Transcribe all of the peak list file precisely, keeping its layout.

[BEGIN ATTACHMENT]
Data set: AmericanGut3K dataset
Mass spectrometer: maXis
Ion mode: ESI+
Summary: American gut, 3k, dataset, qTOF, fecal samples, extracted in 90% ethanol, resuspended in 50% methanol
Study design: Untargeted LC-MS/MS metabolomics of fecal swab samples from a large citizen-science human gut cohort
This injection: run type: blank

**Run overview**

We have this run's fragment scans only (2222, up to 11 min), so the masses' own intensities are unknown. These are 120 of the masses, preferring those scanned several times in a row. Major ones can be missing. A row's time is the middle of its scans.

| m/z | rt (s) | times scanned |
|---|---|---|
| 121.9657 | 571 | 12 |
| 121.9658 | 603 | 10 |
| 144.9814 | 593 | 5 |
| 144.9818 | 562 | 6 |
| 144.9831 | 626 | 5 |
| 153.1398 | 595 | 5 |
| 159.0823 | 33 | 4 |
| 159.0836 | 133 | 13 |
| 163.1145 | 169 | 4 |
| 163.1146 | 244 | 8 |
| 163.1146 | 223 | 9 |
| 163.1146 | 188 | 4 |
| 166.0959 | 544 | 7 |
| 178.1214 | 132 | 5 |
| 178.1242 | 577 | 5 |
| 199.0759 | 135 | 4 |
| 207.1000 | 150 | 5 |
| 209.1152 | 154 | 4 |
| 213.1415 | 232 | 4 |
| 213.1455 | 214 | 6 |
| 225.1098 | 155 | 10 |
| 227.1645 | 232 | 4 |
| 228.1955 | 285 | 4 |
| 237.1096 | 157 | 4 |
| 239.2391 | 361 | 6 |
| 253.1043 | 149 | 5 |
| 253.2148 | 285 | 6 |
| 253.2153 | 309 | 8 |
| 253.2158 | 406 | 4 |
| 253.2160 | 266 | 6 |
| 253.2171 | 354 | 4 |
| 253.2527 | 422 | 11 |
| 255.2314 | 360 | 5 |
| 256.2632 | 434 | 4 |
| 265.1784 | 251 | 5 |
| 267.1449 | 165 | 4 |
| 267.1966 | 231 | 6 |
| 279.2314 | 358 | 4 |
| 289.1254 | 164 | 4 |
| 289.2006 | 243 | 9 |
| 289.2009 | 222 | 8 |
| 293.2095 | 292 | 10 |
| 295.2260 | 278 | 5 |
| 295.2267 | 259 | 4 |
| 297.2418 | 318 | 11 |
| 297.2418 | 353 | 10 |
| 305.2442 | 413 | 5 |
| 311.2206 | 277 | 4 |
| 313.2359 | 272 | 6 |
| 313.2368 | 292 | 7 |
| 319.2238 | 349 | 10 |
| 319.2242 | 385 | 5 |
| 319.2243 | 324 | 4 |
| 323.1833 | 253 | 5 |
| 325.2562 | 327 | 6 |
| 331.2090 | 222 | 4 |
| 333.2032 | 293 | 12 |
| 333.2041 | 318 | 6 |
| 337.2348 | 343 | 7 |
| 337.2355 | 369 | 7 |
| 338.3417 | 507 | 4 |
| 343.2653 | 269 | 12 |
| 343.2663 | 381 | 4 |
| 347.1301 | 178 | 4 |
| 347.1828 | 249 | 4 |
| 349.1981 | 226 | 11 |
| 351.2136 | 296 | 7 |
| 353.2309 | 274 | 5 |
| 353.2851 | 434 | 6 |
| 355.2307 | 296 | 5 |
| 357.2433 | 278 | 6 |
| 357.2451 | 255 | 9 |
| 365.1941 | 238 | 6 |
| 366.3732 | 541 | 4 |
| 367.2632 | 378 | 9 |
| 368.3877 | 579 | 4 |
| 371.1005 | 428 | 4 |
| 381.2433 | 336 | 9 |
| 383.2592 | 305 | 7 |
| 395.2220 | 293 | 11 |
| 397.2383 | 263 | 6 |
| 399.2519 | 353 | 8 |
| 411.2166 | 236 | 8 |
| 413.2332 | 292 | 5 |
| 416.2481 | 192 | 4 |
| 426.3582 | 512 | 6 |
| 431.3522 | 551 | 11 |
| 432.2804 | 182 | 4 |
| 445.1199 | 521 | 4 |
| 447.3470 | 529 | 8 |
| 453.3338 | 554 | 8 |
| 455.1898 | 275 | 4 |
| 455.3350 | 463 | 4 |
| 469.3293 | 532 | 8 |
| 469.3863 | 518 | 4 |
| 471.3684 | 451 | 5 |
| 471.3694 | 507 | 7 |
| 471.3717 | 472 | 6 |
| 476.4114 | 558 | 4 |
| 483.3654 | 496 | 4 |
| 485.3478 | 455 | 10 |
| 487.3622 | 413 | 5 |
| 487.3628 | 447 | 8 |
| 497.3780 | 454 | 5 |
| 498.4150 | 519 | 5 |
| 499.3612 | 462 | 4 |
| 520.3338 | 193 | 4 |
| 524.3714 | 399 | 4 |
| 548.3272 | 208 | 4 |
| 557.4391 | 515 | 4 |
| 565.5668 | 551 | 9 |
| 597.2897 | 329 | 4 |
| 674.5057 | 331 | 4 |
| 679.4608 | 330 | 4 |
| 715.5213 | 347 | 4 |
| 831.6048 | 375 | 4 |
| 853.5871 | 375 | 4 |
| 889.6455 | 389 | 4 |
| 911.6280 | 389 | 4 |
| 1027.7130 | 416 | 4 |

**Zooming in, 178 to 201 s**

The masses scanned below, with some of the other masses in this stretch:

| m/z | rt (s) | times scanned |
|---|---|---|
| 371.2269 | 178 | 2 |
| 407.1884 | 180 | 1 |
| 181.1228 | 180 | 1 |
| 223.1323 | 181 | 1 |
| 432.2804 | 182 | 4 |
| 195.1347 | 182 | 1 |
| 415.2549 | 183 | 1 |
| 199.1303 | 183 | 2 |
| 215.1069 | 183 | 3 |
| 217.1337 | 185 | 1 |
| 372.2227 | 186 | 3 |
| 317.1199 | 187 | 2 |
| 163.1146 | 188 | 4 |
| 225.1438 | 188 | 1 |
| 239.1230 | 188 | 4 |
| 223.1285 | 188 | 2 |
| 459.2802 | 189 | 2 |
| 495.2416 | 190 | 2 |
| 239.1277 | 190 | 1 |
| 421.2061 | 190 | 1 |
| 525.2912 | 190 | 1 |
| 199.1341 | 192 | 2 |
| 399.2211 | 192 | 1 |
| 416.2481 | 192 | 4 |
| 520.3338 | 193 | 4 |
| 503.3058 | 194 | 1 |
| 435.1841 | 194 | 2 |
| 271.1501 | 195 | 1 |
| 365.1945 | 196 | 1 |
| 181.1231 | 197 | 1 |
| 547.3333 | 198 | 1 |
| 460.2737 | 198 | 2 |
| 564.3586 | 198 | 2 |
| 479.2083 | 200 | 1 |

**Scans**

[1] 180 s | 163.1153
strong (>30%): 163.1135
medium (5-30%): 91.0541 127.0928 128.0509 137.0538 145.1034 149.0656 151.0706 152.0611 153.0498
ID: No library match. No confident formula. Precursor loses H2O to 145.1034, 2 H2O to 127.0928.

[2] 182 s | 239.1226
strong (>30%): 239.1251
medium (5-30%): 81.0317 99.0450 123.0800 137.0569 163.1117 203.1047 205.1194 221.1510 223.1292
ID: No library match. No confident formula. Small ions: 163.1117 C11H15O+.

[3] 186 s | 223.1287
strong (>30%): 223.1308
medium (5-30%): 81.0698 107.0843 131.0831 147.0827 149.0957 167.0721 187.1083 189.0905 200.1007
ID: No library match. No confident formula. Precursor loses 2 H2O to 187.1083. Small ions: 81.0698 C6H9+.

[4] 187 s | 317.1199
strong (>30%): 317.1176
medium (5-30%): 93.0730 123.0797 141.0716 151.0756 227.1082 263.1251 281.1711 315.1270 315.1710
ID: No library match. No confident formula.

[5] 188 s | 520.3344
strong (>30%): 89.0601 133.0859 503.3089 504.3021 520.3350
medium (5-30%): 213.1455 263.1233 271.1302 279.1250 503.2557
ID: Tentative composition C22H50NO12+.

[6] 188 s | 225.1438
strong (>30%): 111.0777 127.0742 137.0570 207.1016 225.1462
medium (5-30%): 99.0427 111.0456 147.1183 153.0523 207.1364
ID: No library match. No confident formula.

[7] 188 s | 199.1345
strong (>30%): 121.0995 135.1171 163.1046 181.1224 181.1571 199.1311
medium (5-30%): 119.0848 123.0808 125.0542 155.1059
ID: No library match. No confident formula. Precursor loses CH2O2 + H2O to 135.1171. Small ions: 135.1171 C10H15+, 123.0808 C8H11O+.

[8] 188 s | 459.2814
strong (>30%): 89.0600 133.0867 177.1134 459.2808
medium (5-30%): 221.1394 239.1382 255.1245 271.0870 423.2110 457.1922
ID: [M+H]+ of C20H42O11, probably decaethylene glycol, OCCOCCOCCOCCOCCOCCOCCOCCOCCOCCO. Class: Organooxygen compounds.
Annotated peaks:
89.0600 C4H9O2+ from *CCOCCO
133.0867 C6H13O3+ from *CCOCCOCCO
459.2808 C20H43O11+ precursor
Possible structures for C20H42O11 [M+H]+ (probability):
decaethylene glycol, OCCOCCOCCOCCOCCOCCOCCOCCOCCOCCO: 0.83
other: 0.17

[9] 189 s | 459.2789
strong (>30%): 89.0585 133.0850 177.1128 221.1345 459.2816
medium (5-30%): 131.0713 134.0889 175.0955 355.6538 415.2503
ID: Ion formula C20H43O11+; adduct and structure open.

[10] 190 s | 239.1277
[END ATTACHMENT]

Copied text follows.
Data set: AmericanGut3K dataset
Mass spectrometer: maXis
Ion mode: ESI+
Summary: American gut, 3k, dataset, qTOF, fecal samples, extracted in 90% ethanol, resuspended in 50% methanol
Study design: Untargeted LC-MS/MS metabolomics of fecal swab samples from a large citizen-science human gut cohort
This injection: run type: blank

**Run overview**

We have this run's fragment scans only (2222, up to 11 min), so the masses' own intensities are unknown. These are 120 of the masses, preferring those scanned several times in a row. Major ones can be missing. A row's time is the middle of its scans.

| m/z | rt (s) | times scanned |
|---|---|---|
| 121.9657 | 571 | 12 |
| 121.9658 | 603 | 10 |
| 144.9814 | 593 | 5 |
| 144.9818 | 562 | 6 |
| 144.9831 | 626 | 5 |
| 153.1398 | 595 | 5 |
| 159.0823 | 33 | 4 |
| 159.0836 | 133 | 13 |
| 163.1145 | 169 | 4 |
| 163.1146 | 244 | 8 |
| 163.1146 | 223 | 9 |
| 163.1146 | 188 | 4 |
| 166.0959 | 544 | 7 |
| 178.1214 | 132 | 5 |
| 178.1242 | 577 | 5 |
| 199.0759 | 135 | 4 |
| 207.1000 | 150 | 5 |
| 209.1152 | 154 | 4 |
| 213.1415 | 232 | 4 |
| 213.1455 | 214 | 6 |
| 225.1098 | 155 | 10 |
| 227.1645 | 232 | 4 |
| 228.1955 | 285 | 4 |
| 237.1096 | 157 | 4 |
| 239.2391 | 361 | 6 |
| 253.1043 | 149 | 5 |
| 253.2148 | 285 | 6 |
| 253.2153 | 309 | 8 |
| 253.2158 | 406 | 4 |
| 253.2160 | 266 | 6 |
| 253.2171 | 354 | 4 |
| 253.2527 | 422 | 11 |
| 255.2314 | 360 | 5 |
| 256.2632 | 434 | 4 |
| 265.1784 | 251 | 5 |
| 267.1449 | 165 | 4 |
| 267.1966 | 231 | 6 |
| 279.2314 | 358 | 4 |
| 289.1254 | 164 | 4 |
| 289.2006 | 243 | 9 |
| 289.2009 | 222 | 8 |
| 293.2095 | 292 | 10 |
| 295.2260 | 278 | 5 |
| 295.2267 | 259 | 4 |
| 297.2418 | 318 | 11 |
| 297.2418 | 353 | 10 |
| 305.2442 | 413 | 5 |
| 311.2206 | 277 | 4 |
| 313.2359 | 272 | 6 |
| 313.2368 | 292 | 7 |
| 319.2238 | 349 | 10 |
| 319.2242 | 385 | 5 |
| 319.2243 | 324 | 4 |
| 323.1833 | 253 | 5 |
| 325.2562 | 327 | 6 |
| 331.2090 | 222 | 4 |
| 333.2032 | 293 | 12 |
| 333.2041 | 318 | 6 |
| 337.2348 | 343 | 7 |
| 337.2355 | 369 | 7 |
| 338.3417 | 507 | 4 |
| 343.2653 | 269 | 12 |
| 343.2663 | 381 | 4 |
| 347.1301 | 178 | 4 |
| 347.1828 | 249 | 4 |
| 349.1981 | 226 | 11 |
| 351.2136 | 296 | 7 |
| 353.2309 | 274 | 5 |
| 353.2851 | 434 | 6 |
| 355.2307 | 296 | 5 |
| 357.2433 | 278 | 6 |
| 357.2451 | 255 | 9 |
| 365.1941 | 238 | 6 |
| 366.3732 | 541 | 4 |
| 367.2632 | 378 | 9 |
| 368.3877 | 579 | 4 |
| 371.1005 | 428 | 4 |
| 381.2433 | 336 | 9 |
| 383.2592 | 305 | 7 |
| 395.2220 | 293 | 11 |
| 397.2383 | 263 | 6 |
| 399.2519 | 353 | 8 |
| 411.2166 | 236 | 8 |
| 413.2332 | 292 | 5 |
| 416.2481 | 192 | 4 |
| 426.3582 | 512 | 6 |
| 431.3522 | 551 | 11 |
| 432.2804 | 182 | 4 |
| 445.1199 | 521 | 4 |
| 447.3470 | 529 | 8 |
| 453.3338 | 554 | 8 |
| 455.1898 | 275 | 4 |
| 455.3350 | 463 | 4 |
| 469.3293 | 532 | 8 |
| 469.3863 | 518 | 4 |
| 471.3684 | 451 | 5 |
| 471.3694 | 507 | 7 |
| 471.3717 | 472 | 6 |
| 476.4114 | 558 | 4 |
| 483.3654 | 496 | 4 |
| 485.3478 | 455 | 10 |
| 487.3622 | 413 | 5 |
| 487.3628 | 447 | 8 |
| 497.3780 | 454 | 5 |
| 498.4150 | 519 | 5 |
| 499.3612 | 462 | 4 |
| 520.3338 | 193 | 4 |
| 524.3714 | 399 | 4 |
| 548.3272 | 208 | 4 |
| 557.4391 | 515 | 4 |
| 565.5668 | 551 | 9 |
| 597.2897 | 329 | 4 |
| 674.5057 | 331 | 4 |
| 679.4608 | 330 | 4 |
| 715.5213 | 347 | 4 |
| 831.6048 | 375 | 4 |
| 853.5871 | 375 | 4 |
| 889.6455 | 389 | 4 |
| 911.6280 | 389 | 4 |
| 1027.7130 | 416 | 4 |

**Zooming in, 178 to 201 s**

The masses scanned below, with some of the other masses in this stretch:

| m/z | rt (s) | times scanned |
|---|---|---|
| 371.2269 | 178 | 2 |
| 407.1884 | 180 | 1 |
| 181.1228 | 180 | 1 |
| 223.1323 | 181 | 1 |
| 432.2804 | 182 | 4 |
| 195.1347 | 182 | 1 |
| 415.2549 | 183 | 1 |
| 199.1303 | 183 | 2 |
| 215.1069 | 183 | 3 |
| 217.1337 | 185 | 1 |
| 372.2227 | 186 | 3 |
| 317.1199 | 187 | 2 |
| 163.1146 | 188 | 4 |
| 225.1438 | 188 | 1 |
| 239.1230 | 188 | 4 |
| 223.1285 | 188 | 2 |
| 459.2802 | 189 | 2 |
| 495.2416 | 190 | 2 |
| 239.1277 | 190 | 1 |
| 421.2061 | 190 | 1 |
| 525.2912 | 190 | 1 |
| 199.1341 | 192 | 2 |
| 399.2211 | 192 | 1 |
| 416.2481 | 192 | 4 |
| 520.3338 | 193 | 4 |
| 503.3058 | 194 | 1 |
| 435.1841 | 194 | 2 |
| 271.1501 | 195 | 1 |
| 365.1945 | 196 | 1 |
| 181.1231 | 197 | 1 |
| 547.3333 | 198 | 1 |
| 460.2737 | 198 | 2 |
| 564.3586 | 198 | 2 |
| 479.2083 | 200 | 1 |

**Scans**

[1] 180 s | 163.1153
strong (>30%): 163.1135
medium (5-30%): 91.0541 127.0928 128.0509 137.0538 145.1034 149.0656 151.0706 152.0611 153.0498
ID: No library match. No confident formula. Precursor loses H2O to 145.1034, 2 H2O to 127.0928.

[2] 182 s | 239.1226
strong (>30%): 239.1251
medium (5-30%): 81.0317 99.0450 123.0800 137.0569 163.1117 203.1047 205.1194 221.1510 223.1292
ID: No library match. No confident formula. Small ions: 163.1117 C11H15O+.

[3] 186 s | 223.1287
strong (>30%): 223.1308
medium (5-30%): 81.0698 107.0843 131.0831 147.0827 149.0957 167.0721 187.1083 189.0905 200.1007
ID: No library match. No confident formula. Precursor loses 2 H2O to 187.1083. Small ions: 81.0698 C6H9+.

[4] 187 s | 317.1199
strong (>30%): 317.1176
medium (5-30%): 93.0730 123.0797 141.0716 151.0756 227.1082 263.1251 281.1711 315.1270 315.1710
ID: No library match. No confident formula.

[5] 188 s | 520.3344
strong (>30%): 89.0601 133.0859 503.3089 504.3021 520.3350
medium (5-30%): 213.1455 263.1233 271.1302 279.1250 503.2557
ID: Tentative composition C22H50NO12+.

[6] 188 s | 225.1438
strong (>30%): 111.0777 127.0742 137.0570 207.1016 225.1462
medium (5-30%): 99.0427 111.0456 147.1183 153.0523 207.1364
ID: No library match. No confident formula.

[7] 188 s | 199.1345
strong (>30%): 121.0995 135.1171 163.1046 181.1224 181.1571 199.1311
medium (5-30%): 119.0848 123.0808 125.0542 155.1059
ID: No library match. No confident formula. Precursor loses CH2O2 + H2O to 135.1171. Small ions: 135.1171 C10H15+, 123.0808 C8H11O+.

[8] 188 s | 459.2814
strong (>30%): 89.0600 133.0867 177.1134 459.2808
medium (5-30%): 221.1394 239.1382 255.1245 271.0870 423.2110 457.1922
ID: [M+H]+ of C20H42O11, probably decaethylene glycol, OCCOCCOCCOCCOCCOCCOCCOCCOCCOCCO. Class: Organooxygen compounds.
Annotated peaks:
89.0600 C4H9O2+ from *CCOCCO
133.0867 C6H13O3+ from *CCOCCOCCO
459.2808 C20H43O11+ precursor
Possible structures for C20H42O11 [M+H]+ (probability):
decaethylene glycol, OCCOCCOCCOCCOCCOCCOCCOCCOCCOCCO: 0.83
other: 0.17

[9] 189 s | 459.2789
strong (>30%): 89.0585 133.0850 177.1128 221.1345 459.2816
medium (5-30%): 131.0713 134.0889 175.0955 355.6538 415.2503
ID: Ion formula C20H43O11+; adduct and structure open.

[10] 190 s | 239.1277